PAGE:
"I know. We're from Sybilla III. Tourists. We include Earth in our itinerary. It has some of the quaintest customs of all the inhabited planets we visit. We're terribly sorry for all the inconveniences our wayward Trlk here has caused you."
"It was nothing," I said with a lightness I didn't feel.
"Trlk had threatened to run off many times. He has a craze for self-expression and your literature fascinates him. He has an insatiable thirst--"
He turned to Trlk. "It's against the rules of the Galactic Tours to make yourself visible to any of the inhabitants along the way. You know that. And it's a prime offense to interfere with their lives. Do you realize how many rules you have broken, how long we have been looking for you?"
"He did the best he could," I said hopefully. "As a matter of fact, we were having considerable success with his--a literary project."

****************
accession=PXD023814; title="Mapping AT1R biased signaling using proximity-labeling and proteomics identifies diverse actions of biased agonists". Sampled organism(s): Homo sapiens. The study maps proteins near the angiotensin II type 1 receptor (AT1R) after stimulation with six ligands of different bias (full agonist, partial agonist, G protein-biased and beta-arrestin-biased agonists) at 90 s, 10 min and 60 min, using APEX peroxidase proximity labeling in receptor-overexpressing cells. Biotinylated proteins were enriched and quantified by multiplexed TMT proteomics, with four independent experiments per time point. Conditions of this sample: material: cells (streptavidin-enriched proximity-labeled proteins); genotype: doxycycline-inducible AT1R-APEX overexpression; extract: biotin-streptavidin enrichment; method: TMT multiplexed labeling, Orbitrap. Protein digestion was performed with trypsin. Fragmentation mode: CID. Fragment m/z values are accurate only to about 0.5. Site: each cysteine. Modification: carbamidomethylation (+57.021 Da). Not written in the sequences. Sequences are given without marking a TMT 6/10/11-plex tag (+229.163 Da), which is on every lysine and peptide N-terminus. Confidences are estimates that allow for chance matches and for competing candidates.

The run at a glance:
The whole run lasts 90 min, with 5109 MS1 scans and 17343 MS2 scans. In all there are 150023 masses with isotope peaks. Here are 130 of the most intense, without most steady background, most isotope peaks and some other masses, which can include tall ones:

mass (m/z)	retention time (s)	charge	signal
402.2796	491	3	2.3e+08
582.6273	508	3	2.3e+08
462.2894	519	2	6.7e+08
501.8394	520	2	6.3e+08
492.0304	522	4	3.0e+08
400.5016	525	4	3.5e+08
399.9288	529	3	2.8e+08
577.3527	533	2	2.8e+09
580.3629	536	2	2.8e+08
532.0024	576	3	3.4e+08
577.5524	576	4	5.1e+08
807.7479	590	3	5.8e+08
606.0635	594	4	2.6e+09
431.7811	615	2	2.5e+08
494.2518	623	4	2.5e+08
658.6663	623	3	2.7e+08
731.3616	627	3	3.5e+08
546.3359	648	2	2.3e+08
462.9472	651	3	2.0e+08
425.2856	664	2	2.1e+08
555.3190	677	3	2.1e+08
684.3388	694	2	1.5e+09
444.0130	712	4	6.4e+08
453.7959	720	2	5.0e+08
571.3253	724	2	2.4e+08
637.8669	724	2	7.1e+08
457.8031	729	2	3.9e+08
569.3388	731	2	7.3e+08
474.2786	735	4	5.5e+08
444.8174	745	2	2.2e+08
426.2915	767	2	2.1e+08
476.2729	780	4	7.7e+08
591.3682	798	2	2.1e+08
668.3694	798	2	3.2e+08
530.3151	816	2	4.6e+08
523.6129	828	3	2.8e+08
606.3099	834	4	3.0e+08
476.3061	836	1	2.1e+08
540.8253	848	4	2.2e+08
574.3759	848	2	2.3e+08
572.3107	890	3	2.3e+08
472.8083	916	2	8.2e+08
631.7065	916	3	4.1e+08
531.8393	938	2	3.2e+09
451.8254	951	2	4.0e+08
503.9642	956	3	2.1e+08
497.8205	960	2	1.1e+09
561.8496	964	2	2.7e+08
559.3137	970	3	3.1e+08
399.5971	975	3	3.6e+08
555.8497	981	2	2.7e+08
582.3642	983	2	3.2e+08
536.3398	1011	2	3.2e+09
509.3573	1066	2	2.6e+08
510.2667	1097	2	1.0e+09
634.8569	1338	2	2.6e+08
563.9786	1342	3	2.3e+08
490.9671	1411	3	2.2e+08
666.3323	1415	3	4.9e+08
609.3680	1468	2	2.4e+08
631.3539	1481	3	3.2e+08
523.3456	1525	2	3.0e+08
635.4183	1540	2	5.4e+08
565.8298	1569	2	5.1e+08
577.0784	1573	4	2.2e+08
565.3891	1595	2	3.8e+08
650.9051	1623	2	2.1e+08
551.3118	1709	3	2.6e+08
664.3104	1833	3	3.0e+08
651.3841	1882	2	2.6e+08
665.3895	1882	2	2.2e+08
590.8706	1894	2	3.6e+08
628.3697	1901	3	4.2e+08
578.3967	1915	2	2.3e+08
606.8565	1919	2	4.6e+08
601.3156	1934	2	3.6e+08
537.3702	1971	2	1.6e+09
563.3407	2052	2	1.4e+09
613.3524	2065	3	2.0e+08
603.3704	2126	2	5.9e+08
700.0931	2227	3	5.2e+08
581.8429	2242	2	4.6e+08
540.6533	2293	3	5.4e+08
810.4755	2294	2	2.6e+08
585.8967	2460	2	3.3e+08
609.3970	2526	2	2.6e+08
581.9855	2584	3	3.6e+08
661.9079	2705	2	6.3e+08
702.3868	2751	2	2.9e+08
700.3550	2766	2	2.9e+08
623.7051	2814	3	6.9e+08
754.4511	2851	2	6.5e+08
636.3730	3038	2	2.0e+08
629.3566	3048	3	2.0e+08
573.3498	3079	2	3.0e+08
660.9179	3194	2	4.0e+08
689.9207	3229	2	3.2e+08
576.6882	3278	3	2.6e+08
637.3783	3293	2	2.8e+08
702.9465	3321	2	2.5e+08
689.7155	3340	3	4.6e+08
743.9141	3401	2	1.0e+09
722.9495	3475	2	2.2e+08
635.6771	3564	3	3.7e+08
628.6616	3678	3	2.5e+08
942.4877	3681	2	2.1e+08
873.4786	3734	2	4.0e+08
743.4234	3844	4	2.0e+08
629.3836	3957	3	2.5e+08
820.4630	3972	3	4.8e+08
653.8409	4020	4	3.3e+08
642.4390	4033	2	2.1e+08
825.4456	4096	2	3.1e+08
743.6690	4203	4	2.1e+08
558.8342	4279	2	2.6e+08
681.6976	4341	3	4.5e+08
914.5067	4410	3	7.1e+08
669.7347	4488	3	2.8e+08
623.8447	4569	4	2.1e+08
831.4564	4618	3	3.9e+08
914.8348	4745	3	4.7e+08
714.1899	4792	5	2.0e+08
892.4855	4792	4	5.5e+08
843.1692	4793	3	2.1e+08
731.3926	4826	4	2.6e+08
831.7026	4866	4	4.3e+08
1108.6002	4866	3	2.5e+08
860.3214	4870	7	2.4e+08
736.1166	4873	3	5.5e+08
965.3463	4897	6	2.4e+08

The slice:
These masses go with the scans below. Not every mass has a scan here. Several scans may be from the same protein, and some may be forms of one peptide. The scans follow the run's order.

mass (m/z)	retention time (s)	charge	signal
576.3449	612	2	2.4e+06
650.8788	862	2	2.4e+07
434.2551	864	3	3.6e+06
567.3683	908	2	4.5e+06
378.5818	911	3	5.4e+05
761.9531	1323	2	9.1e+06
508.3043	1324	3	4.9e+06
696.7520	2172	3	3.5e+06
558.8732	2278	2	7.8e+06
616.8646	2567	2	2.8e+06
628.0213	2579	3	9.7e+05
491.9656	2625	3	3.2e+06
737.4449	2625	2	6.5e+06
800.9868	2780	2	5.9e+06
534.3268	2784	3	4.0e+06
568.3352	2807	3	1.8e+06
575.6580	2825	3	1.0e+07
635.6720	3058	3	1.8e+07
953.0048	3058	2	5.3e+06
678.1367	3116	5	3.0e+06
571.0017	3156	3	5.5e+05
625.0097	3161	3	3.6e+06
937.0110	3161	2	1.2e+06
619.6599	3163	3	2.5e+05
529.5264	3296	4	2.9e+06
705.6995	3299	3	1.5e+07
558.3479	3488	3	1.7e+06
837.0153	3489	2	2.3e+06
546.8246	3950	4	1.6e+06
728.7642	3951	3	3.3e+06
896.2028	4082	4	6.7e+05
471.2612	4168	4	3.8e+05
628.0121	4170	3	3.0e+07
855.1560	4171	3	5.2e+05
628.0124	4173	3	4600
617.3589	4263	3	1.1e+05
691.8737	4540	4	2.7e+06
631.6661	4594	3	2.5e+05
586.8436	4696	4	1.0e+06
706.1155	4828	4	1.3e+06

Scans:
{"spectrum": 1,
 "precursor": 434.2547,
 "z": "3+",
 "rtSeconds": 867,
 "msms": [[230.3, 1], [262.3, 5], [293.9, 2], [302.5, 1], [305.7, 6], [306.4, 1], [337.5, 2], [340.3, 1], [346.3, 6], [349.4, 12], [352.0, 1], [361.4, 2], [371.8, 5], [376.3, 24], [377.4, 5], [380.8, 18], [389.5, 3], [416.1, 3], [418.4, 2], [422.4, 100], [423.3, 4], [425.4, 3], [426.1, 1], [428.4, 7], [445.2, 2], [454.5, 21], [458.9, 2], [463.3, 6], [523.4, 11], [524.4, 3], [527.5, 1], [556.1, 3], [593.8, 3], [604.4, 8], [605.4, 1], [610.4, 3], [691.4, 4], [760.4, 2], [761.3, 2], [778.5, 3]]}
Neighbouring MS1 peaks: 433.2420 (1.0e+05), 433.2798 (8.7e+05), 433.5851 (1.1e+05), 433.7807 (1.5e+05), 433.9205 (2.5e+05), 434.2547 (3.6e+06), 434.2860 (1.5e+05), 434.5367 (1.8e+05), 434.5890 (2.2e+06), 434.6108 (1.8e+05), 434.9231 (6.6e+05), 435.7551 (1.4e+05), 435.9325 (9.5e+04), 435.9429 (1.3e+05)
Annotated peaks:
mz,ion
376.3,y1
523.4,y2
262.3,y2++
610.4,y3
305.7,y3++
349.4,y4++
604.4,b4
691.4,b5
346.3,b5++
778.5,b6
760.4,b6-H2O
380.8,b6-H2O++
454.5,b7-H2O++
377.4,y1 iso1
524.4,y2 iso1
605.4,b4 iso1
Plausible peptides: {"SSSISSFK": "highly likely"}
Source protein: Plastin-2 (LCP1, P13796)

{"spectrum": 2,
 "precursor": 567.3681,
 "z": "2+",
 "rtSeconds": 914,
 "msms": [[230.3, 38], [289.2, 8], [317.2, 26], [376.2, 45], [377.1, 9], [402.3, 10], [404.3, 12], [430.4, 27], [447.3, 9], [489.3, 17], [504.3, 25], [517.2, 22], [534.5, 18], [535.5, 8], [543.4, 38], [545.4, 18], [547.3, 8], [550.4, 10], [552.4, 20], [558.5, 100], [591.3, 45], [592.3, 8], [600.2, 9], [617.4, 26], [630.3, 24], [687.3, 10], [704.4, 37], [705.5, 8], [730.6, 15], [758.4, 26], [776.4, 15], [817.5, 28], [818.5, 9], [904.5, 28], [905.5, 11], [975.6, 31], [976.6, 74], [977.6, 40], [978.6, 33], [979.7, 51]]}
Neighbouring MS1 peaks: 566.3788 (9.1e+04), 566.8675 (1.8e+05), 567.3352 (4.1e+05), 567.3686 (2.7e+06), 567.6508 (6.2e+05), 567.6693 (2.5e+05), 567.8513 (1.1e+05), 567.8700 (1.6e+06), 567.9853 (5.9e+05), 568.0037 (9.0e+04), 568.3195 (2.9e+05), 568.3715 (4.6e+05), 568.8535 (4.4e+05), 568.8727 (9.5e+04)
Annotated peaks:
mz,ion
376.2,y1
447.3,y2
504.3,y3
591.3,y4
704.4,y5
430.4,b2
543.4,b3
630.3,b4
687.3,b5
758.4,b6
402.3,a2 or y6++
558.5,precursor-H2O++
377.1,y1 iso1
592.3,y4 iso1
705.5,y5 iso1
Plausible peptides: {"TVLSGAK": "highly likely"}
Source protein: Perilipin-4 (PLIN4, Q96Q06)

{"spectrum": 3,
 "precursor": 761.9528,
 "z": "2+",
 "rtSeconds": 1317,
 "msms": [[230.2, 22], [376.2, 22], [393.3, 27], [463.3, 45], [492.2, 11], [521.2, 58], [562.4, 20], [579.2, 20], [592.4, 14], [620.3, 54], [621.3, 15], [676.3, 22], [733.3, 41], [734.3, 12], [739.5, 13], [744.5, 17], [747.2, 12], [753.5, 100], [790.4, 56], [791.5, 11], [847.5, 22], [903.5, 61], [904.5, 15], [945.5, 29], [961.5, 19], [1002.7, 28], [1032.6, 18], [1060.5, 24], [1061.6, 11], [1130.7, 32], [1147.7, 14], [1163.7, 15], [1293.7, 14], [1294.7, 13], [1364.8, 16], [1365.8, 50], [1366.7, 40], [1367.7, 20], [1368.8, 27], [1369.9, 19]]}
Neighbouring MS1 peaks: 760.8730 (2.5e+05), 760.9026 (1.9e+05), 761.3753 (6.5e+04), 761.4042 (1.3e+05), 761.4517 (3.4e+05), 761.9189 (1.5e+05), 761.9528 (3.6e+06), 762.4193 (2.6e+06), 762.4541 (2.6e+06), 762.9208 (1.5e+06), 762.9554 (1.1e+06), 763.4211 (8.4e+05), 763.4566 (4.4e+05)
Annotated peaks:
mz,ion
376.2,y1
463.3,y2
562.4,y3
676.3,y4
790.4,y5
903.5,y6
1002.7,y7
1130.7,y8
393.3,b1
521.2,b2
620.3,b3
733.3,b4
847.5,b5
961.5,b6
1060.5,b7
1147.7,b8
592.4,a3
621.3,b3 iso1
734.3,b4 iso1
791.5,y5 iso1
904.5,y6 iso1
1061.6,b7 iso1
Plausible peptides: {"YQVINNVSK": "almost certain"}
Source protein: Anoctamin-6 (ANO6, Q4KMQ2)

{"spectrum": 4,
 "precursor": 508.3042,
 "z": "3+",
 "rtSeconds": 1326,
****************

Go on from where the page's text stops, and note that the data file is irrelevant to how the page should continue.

"I understand you lost your job because of him. Is that right?"
"Yes, but I encouraged him." I hoped there was some way I could ease the sentence.
"Trlk has committed grievous wrongs, Mr. Weaver. We must make it up to you."
"Oh?" Here was an angle I hadn't expected.
"What can we do for you?"
I considered a moment. "You mean a wish or something?"
Brknk laughed. "Nothing like that. We're not magicians."
"Well, I could stand a little cash."
"I'm sorry," he said, and did look pained. "We can't interfere in business. We don't have any of your currency and we are forbidden to duplicate or steal it."
He frowned and studied me. Suddenly his face brightened. He bawled orders and several smaller Sybillians rushed forward and started scampering all over me. One of them nipped a piece of flesh out of my arm.
The Golden Age Of Science Fiction Vol Xi Part 144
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The Golden Age Of Science Fiction Vol Xi Part 144 summary